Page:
Our society’s idea of prevention is to limit the availability of drugs (Hart & Ksir, 2011, p. 400), but this is not essentially the best way. Addiction affects everyone. According to the National Institute on Drug Abuse (NIDA), substance abuse cost our nation “more than $484 billion dollars (The National Institute on Drug Abuse ).” So although you might not be directly impacted by drug abuse, as a whole your tax dollars are spent on fighting the war on drugs. Currently there are several different types of substance prevention; however are they really our best option?
First is primary prevention, which is aimed at mostly young children who have never tried a substance or those who may have tried tobacco or alcohol (Hart & Ksir, 2011, p. 401). Benefits from this type of early intervention include encouraging abstinence, and teaching people the effects of potential drug use on their lives, emotions, and social relationships (Hart & Ksir, 2011, p. 401). There are programs that go to schools, and speak to children as young as 8 about drugs and the effects of drug use.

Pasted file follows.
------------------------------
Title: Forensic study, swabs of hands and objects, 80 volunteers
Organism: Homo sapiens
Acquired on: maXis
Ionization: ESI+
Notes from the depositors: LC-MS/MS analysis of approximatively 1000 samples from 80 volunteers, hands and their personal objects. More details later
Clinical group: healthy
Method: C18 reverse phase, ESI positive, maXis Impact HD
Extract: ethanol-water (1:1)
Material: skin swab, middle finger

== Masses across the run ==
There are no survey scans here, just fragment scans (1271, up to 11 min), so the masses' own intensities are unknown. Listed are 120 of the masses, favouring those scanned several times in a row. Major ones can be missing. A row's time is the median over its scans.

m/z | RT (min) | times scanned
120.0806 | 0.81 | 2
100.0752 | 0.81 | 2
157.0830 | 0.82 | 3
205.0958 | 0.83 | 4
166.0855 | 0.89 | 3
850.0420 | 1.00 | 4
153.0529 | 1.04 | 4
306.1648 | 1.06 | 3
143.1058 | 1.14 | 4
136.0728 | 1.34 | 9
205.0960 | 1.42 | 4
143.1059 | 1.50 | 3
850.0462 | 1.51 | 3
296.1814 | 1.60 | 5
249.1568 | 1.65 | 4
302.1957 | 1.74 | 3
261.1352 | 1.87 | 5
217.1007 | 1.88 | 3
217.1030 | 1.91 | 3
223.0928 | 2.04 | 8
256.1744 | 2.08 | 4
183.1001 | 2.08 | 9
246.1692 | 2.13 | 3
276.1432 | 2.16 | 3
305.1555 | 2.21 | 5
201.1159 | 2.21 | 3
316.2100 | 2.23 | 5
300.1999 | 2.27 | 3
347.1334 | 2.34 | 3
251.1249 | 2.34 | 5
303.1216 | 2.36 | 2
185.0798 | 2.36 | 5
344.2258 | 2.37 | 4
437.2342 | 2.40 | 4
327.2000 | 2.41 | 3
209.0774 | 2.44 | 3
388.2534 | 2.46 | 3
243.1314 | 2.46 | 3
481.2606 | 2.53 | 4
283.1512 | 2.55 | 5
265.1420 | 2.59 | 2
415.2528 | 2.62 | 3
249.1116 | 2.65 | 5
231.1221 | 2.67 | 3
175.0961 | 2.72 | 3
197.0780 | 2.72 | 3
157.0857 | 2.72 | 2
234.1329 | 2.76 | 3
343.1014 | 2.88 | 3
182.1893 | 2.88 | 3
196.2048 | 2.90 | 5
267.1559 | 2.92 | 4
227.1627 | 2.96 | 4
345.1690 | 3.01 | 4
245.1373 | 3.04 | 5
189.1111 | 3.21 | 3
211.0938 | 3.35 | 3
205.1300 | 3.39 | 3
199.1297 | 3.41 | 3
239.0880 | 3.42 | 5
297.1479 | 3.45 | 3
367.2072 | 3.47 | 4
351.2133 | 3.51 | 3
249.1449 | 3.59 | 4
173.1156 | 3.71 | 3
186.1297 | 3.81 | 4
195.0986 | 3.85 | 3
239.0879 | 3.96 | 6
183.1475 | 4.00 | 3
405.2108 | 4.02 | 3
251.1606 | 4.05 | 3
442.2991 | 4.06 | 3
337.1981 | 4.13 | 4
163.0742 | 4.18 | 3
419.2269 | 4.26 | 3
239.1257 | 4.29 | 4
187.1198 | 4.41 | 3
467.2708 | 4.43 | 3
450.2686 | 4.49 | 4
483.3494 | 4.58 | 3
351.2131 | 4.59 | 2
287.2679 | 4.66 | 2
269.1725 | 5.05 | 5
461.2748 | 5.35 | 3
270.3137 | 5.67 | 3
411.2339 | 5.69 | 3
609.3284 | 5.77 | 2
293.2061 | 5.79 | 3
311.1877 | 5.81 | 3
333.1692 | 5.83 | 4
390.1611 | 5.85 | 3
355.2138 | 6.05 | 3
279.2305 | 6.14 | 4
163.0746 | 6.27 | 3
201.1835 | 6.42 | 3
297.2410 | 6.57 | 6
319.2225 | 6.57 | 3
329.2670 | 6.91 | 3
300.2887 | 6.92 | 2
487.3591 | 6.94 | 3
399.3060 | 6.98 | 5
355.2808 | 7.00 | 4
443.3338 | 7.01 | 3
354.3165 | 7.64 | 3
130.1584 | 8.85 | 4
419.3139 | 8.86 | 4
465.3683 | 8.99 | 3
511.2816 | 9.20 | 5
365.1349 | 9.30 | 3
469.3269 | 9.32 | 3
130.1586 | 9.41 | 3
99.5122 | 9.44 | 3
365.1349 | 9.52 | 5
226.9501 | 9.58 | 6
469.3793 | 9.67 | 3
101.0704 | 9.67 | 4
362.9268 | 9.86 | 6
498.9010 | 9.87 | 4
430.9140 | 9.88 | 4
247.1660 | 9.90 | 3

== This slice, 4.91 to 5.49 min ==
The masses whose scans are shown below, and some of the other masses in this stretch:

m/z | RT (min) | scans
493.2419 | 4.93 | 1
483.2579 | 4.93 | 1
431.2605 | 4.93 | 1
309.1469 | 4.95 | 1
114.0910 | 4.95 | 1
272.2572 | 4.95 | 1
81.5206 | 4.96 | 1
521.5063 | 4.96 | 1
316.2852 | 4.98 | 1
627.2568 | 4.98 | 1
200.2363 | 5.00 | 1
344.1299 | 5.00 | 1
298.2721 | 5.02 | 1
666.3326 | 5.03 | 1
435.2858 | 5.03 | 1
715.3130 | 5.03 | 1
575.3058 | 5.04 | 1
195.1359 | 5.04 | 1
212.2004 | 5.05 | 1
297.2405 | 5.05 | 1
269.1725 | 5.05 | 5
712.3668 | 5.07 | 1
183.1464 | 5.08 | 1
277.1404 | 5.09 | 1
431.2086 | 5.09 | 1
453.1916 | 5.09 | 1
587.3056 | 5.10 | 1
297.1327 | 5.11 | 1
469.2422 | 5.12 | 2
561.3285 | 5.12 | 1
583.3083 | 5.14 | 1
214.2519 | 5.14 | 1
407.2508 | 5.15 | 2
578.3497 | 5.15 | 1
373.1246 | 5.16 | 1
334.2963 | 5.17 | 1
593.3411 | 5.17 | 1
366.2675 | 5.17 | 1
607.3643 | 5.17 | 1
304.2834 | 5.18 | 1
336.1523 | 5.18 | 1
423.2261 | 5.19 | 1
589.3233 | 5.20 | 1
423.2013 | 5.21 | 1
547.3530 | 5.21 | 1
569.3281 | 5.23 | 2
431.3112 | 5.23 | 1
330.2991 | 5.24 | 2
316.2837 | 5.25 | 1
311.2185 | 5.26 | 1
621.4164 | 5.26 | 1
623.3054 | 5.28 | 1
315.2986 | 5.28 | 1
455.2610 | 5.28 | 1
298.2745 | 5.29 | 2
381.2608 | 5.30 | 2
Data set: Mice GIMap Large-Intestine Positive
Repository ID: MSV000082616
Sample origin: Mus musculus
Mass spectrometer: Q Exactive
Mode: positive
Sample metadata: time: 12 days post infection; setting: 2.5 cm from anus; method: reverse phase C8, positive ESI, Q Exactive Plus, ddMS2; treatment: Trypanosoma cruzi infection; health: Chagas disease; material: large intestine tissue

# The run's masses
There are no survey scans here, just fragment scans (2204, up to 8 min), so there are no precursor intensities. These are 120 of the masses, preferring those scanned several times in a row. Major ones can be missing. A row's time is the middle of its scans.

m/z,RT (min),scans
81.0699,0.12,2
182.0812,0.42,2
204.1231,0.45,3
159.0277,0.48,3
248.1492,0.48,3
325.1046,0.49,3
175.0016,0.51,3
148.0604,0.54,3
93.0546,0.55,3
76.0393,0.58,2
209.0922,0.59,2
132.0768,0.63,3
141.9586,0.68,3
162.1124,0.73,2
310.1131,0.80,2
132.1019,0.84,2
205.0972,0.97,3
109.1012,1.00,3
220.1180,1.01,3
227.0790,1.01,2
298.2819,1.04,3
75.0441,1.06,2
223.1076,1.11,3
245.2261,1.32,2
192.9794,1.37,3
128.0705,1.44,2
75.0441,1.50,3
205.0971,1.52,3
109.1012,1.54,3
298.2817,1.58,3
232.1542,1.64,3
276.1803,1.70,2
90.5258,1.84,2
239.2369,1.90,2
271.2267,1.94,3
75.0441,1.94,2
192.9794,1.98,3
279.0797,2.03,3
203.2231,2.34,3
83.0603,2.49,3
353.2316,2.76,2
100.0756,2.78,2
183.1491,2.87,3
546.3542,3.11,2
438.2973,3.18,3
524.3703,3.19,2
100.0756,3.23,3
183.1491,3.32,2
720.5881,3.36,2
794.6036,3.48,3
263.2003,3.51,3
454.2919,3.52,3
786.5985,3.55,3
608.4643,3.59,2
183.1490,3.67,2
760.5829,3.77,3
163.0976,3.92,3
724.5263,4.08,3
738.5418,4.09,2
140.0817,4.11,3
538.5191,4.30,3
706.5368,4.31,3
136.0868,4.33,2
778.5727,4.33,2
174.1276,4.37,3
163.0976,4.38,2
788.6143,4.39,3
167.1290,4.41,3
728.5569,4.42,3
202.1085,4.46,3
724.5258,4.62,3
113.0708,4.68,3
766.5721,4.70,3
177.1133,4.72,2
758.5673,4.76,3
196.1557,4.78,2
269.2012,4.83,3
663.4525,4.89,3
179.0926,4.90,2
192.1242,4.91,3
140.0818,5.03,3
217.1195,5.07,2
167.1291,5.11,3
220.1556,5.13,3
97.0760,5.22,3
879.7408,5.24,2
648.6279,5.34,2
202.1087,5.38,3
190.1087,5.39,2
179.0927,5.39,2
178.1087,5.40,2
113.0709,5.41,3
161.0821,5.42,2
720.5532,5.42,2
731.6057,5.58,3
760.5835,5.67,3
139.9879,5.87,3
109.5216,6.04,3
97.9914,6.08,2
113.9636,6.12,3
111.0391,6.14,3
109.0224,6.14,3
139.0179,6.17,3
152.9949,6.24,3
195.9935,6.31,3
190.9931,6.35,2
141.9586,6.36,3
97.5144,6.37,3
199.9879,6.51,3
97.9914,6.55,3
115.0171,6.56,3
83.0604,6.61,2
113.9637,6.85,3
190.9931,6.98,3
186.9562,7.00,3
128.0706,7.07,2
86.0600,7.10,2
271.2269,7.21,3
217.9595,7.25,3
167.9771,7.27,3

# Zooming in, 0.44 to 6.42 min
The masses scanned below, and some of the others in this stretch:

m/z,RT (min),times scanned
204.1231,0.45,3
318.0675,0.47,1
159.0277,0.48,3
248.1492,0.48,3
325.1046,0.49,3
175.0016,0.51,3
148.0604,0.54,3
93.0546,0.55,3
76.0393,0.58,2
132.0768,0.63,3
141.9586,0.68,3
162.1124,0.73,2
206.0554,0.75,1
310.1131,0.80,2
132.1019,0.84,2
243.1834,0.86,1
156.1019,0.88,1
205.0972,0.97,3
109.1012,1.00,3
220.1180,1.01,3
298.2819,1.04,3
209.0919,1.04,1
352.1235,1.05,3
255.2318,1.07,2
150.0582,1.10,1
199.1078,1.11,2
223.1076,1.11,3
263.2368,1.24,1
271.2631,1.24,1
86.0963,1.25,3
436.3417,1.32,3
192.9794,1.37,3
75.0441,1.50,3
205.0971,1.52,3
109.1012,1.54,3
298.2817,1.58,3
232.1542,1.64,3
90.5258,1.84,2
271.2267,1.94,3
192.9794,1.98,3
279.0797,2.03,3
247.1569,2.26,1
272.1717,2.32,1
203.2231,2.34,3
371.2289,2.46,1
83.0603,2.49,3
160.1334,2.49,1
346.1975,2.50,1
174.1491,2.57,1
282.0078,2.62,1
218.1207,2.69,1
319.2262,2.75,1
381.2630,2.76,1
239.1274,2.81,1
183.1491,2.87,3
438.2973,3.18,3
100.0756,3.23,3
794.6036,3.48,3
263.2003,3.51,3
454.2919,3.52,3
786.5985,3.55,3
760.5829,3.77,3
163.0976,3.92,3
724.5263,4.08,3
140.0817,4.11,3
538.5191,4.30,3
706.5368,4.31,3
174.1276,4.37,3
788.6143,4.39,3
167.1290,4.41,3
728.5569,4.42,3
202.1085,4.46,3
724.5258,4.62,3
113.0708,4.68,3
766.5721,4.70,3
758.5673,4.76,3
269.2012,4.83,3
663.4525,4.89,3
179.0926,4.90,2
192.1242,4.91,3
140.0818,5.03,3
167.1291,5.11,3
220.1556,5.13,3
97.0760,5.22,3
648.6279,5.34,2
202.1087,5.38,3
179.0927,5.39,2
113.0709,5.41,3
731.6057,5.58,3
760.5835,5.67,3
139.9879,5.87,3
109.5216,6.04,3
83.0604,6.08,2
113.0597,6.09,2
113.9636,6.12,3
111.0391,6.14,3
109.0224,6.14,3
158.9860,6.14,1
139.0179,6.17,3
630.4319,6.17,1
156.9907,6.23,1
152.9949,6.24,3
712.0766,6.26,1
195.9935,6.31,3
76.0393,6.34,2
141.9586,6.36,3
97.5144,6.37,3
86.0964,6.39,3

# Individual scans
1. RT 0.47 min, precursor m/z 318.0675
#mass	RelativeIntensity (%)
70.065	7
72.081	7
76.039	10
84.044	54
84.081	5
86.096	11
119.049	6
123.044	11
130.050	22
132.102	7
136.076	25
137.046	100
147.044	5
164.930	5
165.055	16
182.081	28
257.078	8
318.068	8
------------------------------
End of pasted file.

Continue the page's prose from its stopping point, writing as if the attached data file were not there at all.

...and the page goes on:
Secondary prevention is for those who have tried the drug in question or other types of drugs. This is supposed to prevent the use of more dangerous drugs, and also to prevent the use of the substances in a more dangerous way (Hart & Ksir, 2011, p. 401). This prevention is aimed more towards college students, who have tried drugs but have not suffered seriously from their drug use. This is not aimed at people who need obvious treatment (Hart & Ksir, 2011, p. 402). Let us look back on primary prevention. Most students have experienced a program called D.A.R.E. (Drug Abuse Resistance Education). Studies have shown that here is no proof that D.A.R.E. reduced the use of alcohol or drugs; it was found that it is actually 3 counterproductive (Hanson, 2007). The U.S. Department of Education prohibits schools from...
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